Prevent frozen pipes

Owning a home comes with many joys and responsibilities. Among those responsibilities is protecting your home from winter's harsh elements. We’re fortunate that extremely low temperatures are relatively rare in Prescott, Arizona, but pipes still freeze with the overnight low temps! When water freezes inside a pipe, the ice expands, causing the pipe to burst and potentially leading to costly water damage in your home. Here are some tips to help you to prevent the nightmare of frozen and broken water lines.

Prevent Frozen Hose Bibs

Outdoor faucets, or “hose bibs”, are common victims of freezing temperatures. A hose bib usually has a long, shaft-like pipe inside the wall where it’s mounted.  When a hose is left connected to an outdoor faucet it prevents water from siphoning out of the pipe.  When the trapped water freezes and expands, it will cause the pipe to break.  The next time the faucet is turned on, water will pour into the wall of the home.  I cannot stress this enough:  It is essential to remove hoses any time temperatures will drop below 32 degrees. 

Wrap Insulation or Heat Tape

You can prevent freezing of exposed exterior pipes, such as water lines running from a water heater, pipes under a house, or irrigation lines, by adding pipe wrap insulation or heat tape. Insulation and heat tape can be purchased at the local hardware store and can usually be installed by the homeowner.

Preventive Steps Inside Your House

During single digit temperatures, there are also preventive things you can do on the inside of your home.  Before you go to bed at night open the cupboard doors under any sinks that are on exterior walls.  The heat from the room will keep the pipes warmer.  Let the water drip from bathroom or kitchen faucets that are located on an exterior wall.  The small drip will circulate the water in the pipes and help to prevent freezing.  Washing machine lines are also susceptible to freezing during extreme temperatures.  One way to prevent damage is to do a load of laundry with warm water in the middle of the night.  It may be inconvenient, but this strategy keeps the water circulating and will circumvent damage.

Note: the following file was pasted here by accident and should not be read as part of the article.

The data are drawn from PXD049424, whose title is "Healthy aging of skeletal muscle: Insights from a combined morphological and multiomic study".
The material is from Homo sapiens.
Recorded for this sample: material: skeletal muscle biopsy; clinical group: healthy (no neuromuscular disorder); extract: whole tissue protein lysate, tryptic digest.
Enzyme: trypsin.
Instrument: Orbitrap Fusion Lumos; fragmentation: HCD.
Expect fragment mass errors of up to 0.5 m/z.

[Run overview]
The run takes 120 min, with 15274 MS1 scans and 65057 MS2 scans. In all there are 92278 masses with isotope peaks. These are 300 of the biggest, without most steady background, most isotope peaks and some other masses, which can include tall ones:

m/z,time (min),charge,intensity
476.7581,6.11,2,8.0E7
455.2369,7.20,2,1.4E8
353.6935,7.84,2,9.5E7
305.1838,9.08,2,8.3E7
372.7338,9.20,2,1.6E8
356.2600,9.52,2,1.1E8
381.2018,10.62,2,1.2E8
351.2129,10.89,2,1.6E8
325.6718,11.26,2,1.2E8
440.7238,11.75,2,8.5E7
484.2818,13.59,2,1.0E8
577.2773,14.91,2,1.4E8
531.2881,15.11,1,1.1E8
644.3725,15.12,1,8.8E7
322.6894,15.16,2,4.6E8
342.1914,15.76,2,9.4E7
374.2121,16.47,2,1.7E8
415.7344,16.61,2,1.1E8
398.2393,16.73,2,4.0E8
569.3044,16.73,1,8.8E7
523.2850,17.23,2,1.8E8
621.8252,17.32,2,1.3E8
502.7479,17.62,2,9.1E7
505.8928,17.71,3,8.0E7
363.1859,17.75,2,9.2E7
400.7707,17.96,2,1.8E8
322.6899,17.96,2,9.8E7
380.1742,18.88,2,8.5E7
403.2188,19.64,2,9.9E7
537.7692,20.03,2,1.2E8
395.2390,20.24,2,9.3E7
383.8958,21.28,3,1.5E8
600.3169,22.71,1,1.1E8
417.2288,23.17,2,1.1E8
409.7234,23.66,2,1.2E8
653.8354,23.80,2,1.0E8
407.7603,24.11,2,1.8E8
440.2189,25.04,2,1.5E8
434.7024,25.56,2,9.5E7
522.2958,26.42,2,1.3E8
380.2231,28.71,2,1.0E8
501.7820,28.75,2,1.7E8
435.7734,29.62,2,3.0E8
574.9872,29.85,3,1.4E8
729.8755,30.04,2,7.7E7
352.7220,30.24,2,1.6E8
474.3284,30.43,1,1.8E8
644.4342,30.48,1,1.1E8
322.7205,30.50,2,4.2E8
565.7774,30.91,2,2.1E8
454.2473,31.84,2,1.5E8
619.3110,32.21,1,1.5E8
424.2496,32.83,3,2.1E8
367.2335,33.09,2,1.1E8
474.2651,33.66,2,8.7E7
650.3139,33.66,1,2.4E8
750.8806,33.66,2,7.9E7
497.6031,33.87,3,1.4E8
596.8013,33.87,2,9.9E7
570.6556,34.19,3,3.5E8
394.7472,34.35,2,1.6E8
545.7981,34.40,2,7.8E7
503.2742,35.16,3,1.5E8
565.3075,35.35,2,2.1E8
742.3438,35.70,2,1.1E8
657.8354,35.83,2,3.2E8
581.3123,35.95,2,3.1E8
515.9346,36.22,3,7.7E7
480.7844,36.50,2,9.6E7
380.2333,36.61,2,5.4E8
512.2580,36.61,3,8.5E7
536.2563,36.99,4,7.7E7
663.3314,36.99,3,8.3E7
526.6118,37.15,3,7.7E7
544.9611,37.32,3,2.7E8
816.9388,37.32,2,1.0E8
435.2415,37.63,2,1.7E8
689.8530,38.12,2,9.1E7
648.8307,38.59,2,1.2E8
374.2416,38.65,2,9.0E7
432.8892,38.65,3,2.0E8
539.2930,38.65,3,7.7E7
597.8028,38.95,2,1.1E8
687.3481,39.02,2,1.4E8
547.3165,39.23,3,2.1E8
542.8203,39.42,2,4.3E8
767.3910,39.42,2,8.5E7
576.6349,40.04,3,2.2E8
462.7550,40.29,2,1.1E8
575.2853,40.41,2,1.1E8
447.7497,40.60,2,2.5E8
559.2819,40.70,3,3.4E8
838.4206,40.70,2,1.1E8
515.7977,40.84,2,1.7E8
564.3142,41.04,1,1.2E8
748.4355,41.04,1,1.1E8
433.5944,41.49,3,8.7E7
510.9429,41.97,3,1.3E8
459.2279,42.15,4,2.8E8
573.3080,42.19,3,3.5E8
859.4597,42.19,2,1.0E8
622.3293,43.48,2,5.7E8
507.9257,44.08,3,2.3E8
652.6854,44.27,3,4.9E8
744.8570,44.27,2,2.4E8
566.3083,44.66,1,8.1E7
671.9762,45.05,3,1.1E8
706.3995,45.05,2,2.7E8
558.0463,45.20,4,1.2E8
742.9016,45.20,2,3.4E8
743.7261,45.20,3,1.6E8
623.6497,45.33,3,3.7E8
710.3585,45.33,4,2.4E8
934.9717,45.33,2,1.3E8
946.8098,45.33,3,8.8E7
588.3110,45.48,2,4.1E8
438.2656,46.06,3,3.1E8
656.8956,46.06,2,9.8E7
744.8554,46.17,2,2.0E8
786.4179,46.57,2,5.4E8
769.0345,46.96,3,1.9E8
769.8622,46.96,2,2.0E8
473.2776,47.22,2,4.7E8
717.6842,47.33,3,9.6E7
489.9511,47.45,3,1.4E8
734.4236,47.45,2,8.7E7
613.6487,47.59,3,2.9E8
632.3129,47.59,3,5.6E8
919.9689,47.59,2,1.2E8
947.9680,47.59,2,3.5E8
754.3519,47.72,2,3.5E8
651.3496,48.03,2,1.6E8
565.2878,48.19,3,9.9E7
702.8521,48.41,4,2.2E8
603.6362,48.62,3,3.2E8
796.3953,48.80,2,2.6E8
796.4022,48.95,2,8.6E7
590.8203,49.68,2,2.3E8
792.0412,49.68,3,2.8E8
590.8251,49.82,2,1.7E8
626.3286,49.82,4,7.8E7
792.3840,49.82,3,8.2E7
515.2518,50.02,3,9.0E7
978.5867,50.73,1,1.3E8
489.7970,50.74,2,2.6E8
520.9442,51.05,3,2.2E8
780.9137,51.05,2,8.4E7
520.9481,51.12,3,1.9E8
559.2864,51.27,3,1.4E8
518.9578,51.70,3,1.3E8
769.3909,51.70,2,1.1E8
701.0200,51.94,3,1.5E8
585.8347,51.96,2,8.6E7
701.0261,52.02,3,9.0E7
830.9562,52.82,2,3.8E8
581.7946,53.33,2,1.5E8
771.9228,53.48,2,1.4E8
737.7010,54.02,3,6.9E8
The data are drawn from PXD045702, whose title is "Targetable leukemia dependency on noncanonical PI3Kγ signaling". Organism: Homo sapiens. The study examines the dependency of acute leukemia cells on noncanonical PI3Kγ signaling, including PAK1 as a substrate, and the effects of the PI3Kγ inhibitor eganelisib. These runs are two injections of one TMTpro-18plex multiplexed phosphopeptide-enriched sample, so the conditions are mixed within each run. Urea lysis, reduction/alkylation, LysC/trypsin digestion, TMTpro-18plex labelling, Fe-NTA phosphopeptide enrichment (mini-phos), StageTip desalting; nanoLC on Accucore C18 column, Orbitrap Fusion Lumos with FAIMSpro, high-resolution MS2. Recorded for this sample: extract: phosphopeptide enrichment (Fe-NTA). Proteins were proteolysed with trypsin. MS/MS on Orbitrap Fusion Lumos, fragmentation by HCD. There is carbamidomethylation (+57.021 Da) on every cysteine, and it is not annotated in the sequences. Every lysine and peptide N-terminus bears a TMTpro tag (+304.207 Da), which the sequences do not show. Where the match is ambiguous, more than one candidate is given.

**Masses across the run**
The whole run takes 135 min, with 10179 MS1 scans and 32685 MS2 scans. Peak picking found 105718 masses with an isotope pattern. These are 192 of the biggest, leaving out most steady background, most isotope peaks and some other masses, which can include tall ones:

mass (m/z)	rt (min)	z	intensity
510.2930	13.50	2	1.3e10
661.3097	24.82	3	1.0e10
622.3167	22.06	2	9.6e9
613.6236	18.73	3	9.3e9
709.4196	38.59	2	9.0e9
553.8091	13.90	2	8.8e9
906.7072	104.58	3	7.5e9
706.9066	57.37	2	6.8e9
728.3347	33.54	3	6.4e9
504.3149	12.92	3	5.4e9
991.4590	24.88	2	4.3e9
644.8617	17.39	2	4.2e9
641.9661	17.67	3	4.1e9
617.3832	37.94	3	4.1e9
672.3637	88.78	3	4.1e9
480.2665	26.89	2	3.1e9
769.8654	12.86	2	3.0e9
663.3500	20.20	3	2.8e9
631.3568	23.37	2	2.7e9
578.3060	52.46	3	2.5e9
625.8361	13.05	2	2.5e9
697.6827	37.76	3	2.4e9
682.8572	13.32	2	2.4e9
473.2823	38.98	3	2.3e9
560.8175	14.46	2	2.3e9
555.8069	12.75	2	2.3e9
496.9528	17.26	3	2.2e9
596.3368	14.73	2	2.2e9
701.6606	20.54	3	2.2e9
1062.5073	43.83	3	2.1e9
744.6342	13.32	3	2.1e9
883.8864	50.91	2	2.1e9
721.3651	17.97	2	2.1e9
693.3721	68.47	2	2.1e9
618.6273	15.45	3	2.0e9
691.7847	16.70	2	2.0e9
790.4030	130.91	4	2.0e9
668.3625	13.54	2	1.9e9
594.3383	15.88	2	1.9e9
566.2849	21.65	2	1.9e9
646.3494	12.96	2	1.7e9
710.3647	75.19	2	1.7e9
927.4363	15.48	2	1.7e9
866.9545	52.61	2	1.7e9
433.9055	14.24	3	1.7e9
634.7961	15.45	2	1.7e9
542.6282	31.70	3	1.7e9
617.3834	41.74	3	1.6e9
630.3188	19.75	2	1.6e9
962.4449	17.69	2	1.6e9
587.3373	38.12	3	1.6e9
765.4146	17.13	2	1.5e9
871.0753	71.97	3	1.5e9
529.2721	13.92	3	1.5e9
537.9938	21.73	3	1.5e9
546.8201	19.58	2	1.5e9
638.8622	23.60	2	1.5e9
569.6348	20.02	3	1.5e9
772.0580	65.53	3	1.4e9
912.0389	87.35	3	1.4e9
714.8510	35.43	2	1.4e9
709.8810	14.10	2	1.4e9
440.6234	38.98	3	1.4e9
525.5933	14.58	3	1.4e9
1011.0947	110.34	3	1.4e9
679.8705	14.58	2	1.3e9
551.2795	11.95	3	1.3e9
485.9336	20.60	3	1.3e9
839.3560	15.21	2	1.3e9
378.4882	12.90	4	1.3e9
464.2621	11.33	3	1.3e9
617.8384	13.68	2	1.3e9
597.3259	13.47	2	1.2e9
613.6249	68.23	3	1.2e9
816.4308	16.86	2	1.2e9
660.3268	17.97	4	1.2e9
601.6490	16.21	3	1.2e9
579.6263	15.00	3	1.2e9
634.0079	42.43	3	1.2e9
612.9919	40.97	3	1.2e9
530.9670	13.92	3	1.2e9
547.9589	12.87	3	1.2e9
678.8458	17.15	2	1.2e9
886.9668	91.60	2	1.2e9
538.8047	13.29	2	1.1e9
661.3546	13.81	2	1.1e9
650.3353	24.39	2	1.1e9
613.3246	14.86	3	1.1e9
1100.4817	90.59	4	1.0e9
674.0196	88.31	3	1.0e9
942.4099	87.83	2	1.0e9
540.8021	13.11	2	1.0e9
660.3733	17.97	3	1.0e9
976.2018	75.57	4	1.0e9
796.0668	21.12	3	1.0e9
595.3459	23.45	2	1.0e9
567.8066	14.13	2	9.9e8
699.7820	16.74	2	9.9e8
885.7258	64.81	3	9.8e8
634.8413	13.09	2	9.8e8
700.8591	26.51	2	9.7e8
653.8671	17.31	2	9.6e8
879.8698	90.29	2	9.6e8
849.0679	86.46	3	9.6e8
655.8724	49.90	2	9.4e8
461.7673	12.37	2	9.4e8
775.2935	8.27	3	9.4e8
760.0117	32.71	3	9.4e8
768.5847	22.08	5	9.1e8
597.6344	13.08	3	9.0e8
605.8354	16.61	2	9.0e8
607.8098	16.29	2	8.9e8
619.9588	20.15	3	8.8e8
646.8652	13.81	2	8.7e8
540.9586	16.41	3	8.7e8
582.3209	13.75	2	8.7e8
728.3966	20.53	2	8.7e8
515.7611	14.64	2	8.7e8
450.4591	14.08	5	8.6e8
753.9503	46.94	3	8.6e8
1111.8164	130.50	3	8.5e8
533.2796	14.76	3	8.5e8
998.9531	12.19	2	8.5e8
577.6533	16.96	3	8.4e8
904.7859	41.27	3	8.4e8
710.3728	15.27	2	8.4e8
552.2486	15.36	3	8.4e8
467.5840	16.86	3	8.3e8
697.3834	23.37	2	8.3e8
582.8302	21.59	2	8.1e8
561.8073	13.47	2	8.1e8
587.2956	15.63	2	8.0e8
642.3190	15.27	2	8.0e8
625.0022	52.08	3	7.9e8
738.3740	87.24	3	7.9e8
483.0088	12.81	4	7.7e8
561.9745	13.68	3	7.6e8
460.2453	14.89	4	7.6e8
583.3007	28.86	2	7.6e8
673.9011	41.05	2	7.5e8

Going Out Of Town, Don't Turn Off the Heat

If your house will be empty for a couple of days during a brutal freeze, do not turn down the thermostat.  It may seem wasteful, but the damage from a broken pipe will cost significantly more than heating an empty house for a couple of days.  If the house is going to be empty for a week or two during normal winter temperatures, completely shut off the water to the home and set the thermostat at 50 degrees.   You should have your plumbing professionally winterized if the home will be vacant for a more extended period of time.  (Winterizing = The plumber will blow all of the water out of the pipes with a compressor and add antifreeze to fixtures with drains).

If You Do Have a Leak

When water is leaking, the critical goal is to stop the leak!  So, the first thing to know is the location of the water shut-off valve for your house.  (It may be near the water meter, the well, or in the garage.)  Many times a special tool is required to shut the water off.  Take a picture of your shut-off valve and enlist the help of the hardware clerk to find the appropriate tool. It may cost $10, but the money you’ll save if you should ever need that tool is well worth it.

If your precautionary efforts fail and the pipes under a sink become frozen, you can place a space heater near the open cabinet to warm the water lines.  Another method is to use a blow dryer to thaw frozen pipes.  If a drainpipe is frozen, pour table salt down the line to melt the ice.

When water is involved, damage to your home can be extensive and costly.  Hopefully, these suggestions will help you to prevent damage to your home during harsh freezing temperatures.